In the ‘Green’ Economy, the Poor Pay More

Kelly Miller
Acton Institute for the study of religion and liberty
8/11/2010

Cap-and-trade legislation has died, with little hope of resurrection for a long time to come. What the representatives of the people cannot accomplish, however, the Environmental Protection Agency can.

The EPA’s Lisa Jackson has denied ten petitions filed by the U.S. Chamber of Commerce, Republican attorneys general from Texas and Virginia, and other conservative groups. The petitioners asked the EPA to reconsider its finding that greenhouse gases endanger public health and welfare, and therefore must be regulated under the Clean Air Act. The EPA has refused to reconsider, and plans to regulate emissions from new cars and trucks this year, and emissions from power plants next year. The state of Texas is now threatening not to conform to the new regulations…

…the EPA believes that regulating emissions will improve the American economy by creating “green” jobs.  The evidence, however, does not support this line of reasoning.  The government simply cannot create jobs in one industry without destroying jobs elsewhere.  For every “green” job Spain has created by subsidizing wind and solar energy, it has destroyed 2.2 jobs created by the private sector.  Green jobs have done nothing to improve Spain’s 19 percent unemployment rate.  Denmark actually spends more money on creating jobs in the wind energy industry than the jobs actually pay…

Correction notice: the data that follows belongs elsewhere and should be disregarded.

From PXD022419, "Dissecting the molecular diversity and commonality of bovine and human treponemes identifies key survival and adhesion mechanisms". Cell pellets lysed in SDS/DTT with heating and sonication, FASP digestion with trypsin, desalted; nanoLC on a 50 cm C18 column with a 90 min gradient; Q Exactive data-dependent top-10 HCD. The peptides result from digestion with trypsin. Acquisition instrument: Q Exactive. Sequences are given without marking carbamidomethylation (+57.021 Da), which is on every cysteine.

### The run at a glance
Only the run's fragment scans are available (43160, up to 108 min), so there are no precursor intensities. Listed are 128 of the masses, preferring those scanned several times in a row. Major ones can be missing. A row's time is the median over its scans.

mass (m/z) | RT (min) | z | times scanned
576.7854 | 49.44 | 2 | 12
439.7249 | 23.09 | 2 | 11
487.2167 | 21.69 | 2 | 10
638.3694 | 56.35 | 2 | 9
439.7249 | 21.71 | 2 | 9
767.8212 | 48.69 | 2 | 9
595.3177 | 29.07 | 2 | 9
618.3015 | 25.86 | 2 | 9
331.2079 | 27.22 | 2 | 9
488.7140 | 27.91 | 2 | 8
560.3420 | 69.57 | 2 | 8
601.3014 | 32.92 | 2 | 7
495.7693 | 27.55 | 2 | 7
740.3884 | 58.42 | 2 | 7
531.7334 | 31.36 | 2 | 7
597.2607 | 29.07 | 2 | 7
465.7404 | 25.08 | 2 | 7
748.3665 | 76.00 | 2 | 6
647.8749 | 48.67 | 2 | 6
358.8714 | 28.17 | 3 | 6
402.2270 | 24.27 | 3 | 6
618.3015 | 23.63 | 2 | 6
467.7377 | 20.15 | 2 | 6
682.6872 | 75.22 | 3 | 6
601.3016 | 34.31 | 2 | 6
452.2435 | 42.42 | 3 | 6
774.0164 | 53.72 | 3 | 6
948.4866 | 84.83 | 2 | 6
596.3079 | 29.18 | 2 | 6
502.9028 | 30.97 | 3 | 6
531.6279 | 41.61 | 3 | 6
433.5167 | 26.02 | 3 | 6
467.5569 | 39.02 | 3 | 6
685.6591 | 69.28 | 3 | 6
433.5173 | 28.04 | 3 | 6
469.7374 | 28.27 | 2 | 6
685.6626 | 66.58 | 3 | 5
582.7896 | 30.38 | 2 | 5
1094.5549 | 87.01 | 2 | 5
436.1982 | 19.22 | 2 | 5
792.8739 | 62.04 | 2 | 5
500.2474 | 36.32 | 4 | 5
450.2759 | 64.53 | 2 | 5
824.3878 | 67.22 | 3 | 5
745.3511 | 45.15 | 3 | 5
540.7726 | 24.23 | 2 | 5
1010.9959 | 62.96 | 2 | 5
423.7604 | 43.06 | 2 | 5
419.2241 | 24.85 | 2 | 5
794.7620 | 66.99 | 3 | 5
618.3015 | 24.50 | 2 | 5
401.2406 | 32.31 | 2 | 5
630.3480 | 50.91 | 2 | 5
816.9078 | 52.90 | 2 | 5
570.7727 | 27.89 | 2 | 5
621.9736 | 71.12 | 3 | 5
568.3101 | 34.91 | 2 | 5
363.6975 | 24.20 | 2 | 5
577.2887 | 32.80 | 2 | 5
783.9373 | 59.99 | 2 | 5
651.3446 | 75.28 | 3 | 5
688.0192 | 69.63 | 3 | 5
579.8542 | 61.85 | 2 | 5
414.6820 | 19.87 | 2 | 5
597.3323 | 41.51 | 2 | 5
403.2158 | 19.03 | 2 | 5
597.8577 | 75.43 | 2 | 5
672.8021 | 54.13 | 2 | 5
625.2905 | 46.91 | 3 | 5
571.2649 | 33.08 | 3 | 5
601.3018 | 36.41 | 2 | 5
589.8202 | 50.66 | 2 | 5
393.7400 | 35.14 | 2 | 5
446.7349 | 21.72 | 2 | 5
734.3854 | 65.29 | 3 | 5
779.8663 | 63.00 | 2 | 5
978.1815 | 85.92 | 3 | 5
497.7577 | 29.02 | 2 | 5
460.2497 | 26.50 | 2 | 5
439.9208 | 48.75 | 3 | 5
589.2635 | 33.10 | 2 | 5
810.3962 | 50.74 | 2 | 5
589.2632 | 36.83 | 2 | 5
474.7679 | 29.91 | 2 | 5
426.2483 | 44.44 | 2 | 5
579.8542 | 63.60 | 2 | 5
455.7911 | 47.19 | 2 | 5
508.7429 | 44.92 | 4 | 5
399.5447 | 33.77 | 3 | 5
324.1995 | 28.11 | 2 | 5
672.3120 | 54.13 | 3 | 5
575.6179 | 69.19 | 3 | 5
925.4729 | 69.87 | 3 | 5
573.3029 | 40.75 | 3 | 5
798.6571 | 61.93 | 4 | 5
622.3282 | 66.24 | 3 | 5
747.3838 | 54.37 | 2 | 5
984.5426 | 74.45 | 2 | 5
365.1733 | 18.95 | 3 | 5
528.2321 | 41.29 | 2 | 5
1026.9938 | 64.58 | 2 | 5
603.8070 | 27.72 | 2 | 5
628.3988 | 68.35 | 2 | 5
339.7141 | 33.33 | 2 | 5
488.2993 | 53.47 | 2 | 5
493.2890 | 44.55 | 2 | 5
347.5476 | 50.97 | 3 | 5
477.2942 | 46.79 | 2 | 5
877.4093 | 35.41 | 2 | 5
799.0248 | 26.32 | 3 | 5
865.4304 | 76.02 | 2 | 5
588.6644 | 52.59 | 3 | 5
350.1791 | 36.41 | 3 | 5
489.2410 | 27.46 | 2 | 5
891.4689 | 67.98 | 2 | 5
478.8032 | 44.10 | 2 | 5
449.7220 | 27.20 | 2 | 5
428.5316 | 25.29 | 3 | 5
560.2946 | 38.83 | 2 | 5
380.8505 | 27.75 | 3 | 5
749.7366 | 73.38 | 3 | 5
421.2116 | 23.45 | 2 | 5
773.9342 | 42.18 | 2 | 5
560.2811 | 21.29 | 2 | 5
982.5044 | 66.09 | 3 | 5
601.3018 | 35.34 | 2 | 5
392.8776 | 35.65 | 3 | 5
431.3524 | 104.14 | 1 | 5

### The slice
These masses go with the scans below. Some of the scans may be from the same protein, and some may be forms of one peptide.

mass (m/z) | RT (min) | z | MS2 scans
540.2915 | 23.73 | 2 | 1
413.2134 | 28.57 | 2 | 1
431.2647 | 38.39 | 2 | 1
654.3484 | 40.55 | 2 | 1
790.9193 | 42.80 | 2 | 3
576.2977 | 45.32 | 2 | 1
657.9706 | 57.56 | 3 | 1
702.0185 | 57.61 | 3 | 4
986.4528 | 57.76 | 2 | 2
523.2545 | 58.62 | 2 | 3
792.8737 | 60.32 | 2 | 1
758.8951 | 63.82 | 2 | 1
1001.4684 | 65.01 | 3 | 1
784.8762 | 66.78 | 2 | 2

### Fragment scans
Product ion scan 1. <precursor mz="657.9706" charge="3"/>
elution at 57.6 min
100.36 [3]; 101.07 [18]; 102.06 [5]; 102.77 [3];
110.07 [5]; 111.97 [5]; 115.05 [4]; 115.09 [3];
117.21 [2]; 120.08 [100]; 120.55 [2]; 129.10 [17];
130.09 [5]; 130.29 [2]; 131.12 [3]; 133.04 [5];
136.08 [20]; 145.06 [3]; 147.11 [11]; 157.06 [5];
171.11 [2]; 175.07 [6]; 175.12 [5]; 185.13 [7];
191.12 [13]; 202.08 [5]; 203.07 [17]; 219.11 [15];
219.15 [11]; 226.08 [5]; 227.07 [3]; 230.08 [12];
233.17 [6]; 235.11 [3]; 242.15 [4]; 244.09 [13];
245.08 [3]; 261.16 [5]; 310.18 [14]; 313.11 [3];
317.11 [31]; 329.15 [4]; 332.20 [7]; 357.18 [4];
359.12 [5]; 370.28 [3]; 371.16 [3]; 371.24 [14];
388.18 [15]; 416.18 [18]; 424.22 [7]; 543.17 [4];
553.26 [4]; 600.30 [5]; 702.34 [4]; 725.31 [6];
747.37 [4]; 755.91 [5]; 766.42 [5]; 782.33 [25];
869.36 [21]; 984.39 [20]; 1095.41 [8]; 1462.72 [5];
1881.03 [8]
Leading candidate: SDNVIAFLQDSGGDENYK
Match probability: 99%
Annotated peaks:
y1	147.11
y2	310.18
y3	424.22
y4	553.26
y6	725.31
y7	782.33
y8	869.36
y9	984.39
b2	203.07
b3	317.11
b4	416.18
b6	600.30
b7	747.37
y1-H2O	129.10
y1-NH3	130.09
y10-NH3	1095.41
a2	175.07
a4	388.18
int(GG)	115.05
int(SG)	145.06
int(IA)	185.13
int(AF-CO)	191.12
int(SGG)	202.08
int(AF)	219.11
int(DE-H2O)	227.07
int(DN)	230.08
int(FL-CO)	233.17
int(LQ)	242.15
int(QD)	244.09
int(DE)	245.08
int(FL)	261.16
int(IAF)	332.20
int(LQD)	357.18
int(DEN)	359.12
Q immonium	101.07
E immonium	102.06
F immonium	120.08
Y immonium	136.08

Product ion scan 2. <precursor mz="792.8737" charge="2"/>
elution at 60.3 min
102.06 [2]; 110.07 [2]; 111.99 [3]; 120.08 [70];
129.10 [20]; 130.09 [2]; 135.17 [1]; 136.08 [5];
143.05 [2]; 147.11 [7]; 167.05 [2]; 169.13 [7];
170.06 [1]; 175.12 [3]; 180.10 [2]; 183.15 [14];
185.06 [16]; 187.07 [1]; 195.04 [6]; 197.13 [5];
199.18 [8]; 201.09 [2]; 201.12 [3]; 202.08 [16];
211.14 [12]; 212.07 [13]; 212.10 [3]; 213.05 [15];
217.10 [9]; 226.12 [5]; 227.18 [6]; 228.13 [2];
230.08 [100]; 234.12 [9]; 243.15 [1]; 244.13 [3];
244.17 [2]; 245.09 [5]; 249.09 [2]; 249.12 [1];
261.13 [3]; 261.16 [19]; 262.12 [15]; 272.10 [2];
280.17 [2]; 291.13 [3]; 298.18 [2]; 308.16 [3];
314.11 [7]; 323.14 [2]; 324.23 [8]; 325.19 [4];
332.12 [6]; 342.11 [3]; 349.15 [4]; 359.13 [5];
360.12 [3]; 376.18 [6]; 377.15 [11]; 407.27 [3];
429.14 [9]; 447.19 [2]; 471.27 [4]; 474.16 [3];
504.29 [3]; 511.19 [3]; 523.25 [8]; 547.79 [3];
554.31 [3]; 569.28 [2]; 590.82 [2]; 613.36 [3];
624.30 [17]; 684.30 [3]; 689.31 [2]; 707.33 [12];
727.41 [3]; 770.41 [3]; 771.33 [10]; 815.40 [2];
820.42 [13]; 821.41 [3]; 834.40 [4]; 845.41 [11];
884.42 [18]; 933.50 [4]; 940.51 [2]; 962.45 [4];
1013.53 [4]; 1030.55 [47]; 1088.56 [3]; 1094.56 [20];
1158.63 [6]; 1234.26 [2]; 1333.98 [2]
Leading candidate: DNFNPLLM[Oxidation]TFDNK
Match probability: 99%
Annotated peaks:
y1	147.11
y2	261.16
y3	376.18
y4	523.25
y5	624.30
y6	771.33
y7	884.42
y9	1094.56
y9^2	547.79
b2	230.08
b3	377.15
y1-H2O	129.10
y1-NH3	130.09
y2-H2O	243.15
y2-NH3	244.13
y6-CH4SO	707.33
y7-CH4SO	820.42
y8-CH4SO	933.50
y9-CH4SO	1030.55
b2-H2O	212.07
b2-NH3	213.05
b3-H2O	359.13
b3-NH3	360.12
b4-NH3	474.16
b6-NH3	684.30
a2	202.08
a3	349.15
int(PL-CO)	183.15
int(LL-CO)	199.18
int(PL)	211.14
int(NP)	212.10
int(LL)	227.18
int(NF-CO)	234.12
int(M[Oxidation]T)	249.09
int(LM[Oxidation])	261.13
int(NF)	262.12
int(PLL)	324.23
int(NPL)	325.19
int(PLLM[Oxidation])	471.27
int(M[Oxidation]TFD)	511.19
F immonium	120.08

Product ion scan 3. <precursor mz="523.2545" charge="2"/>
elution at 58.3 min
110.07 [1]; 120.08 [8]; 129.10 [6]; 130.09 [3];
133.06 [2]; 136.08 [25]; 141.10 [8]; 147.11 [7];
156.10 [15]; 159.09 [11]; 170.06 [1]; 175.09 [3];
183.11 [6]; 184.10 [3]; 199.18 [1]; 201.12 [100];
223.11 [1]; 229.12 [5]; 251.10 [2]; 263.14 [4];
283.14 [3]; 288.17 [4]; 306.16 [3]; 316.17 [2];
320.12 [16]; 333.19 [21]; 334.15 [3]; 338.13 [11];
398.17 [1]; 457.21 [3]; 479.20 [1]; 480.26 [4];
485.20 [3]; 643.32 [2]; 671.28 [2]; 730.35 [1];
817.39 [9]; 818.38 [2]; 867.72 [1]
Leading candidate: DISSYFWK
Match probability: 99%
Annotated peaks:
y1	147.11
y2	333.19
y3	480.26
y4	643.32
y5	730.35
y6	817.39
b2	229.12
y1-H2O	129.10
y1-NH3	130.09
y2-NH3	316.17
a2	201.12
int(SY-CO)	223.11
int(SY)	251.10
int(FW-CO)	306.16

…Under the cap-and-trade bill considered by the House of Representatives, the average American family would likely face a 90 percent increase in electricity prices, according to research done by The Heritage Foundation.  Gasoline and natural gas prices would also rise by over 50 percent.  The economic impact of EPA regulation would be even worse than the impact of cap-and-trade legislation, because regulation would involve more compliance, administrative, and legal costs.

Skyrocketing energy prices would cause the prices of most other goods and services to rise as well, because energy is the lifeblood of the economy.  Almost nothing happens – no manufacturing, no transportation, and no sales – without energy.  For people who already have plenty of money – think John Kerry and Bill Gates – this is not much of a problem.  But economically vulnerable groups already spend much larger portions of their budgets on basic necessities than do those who are better off.  The poor have less discretionary income to spend on things they don’t absolutely need, and therefore less room to breathe when expenses rise.

This economic burden would come in addition to other financial woes caused by carbon regulation.  An economy struggling under dramatic decreases in employment, household income, and national GDP would make it even more difficult for low-income families to cover expenses, especially utilities.  Families who could not afford to heat or cool their homes, especially the elderly, would risk their health and could end up homeless.  After inability to pay rent, inability to pay utilities is the most common cause of homelessness…

Read the complete article at Acton.org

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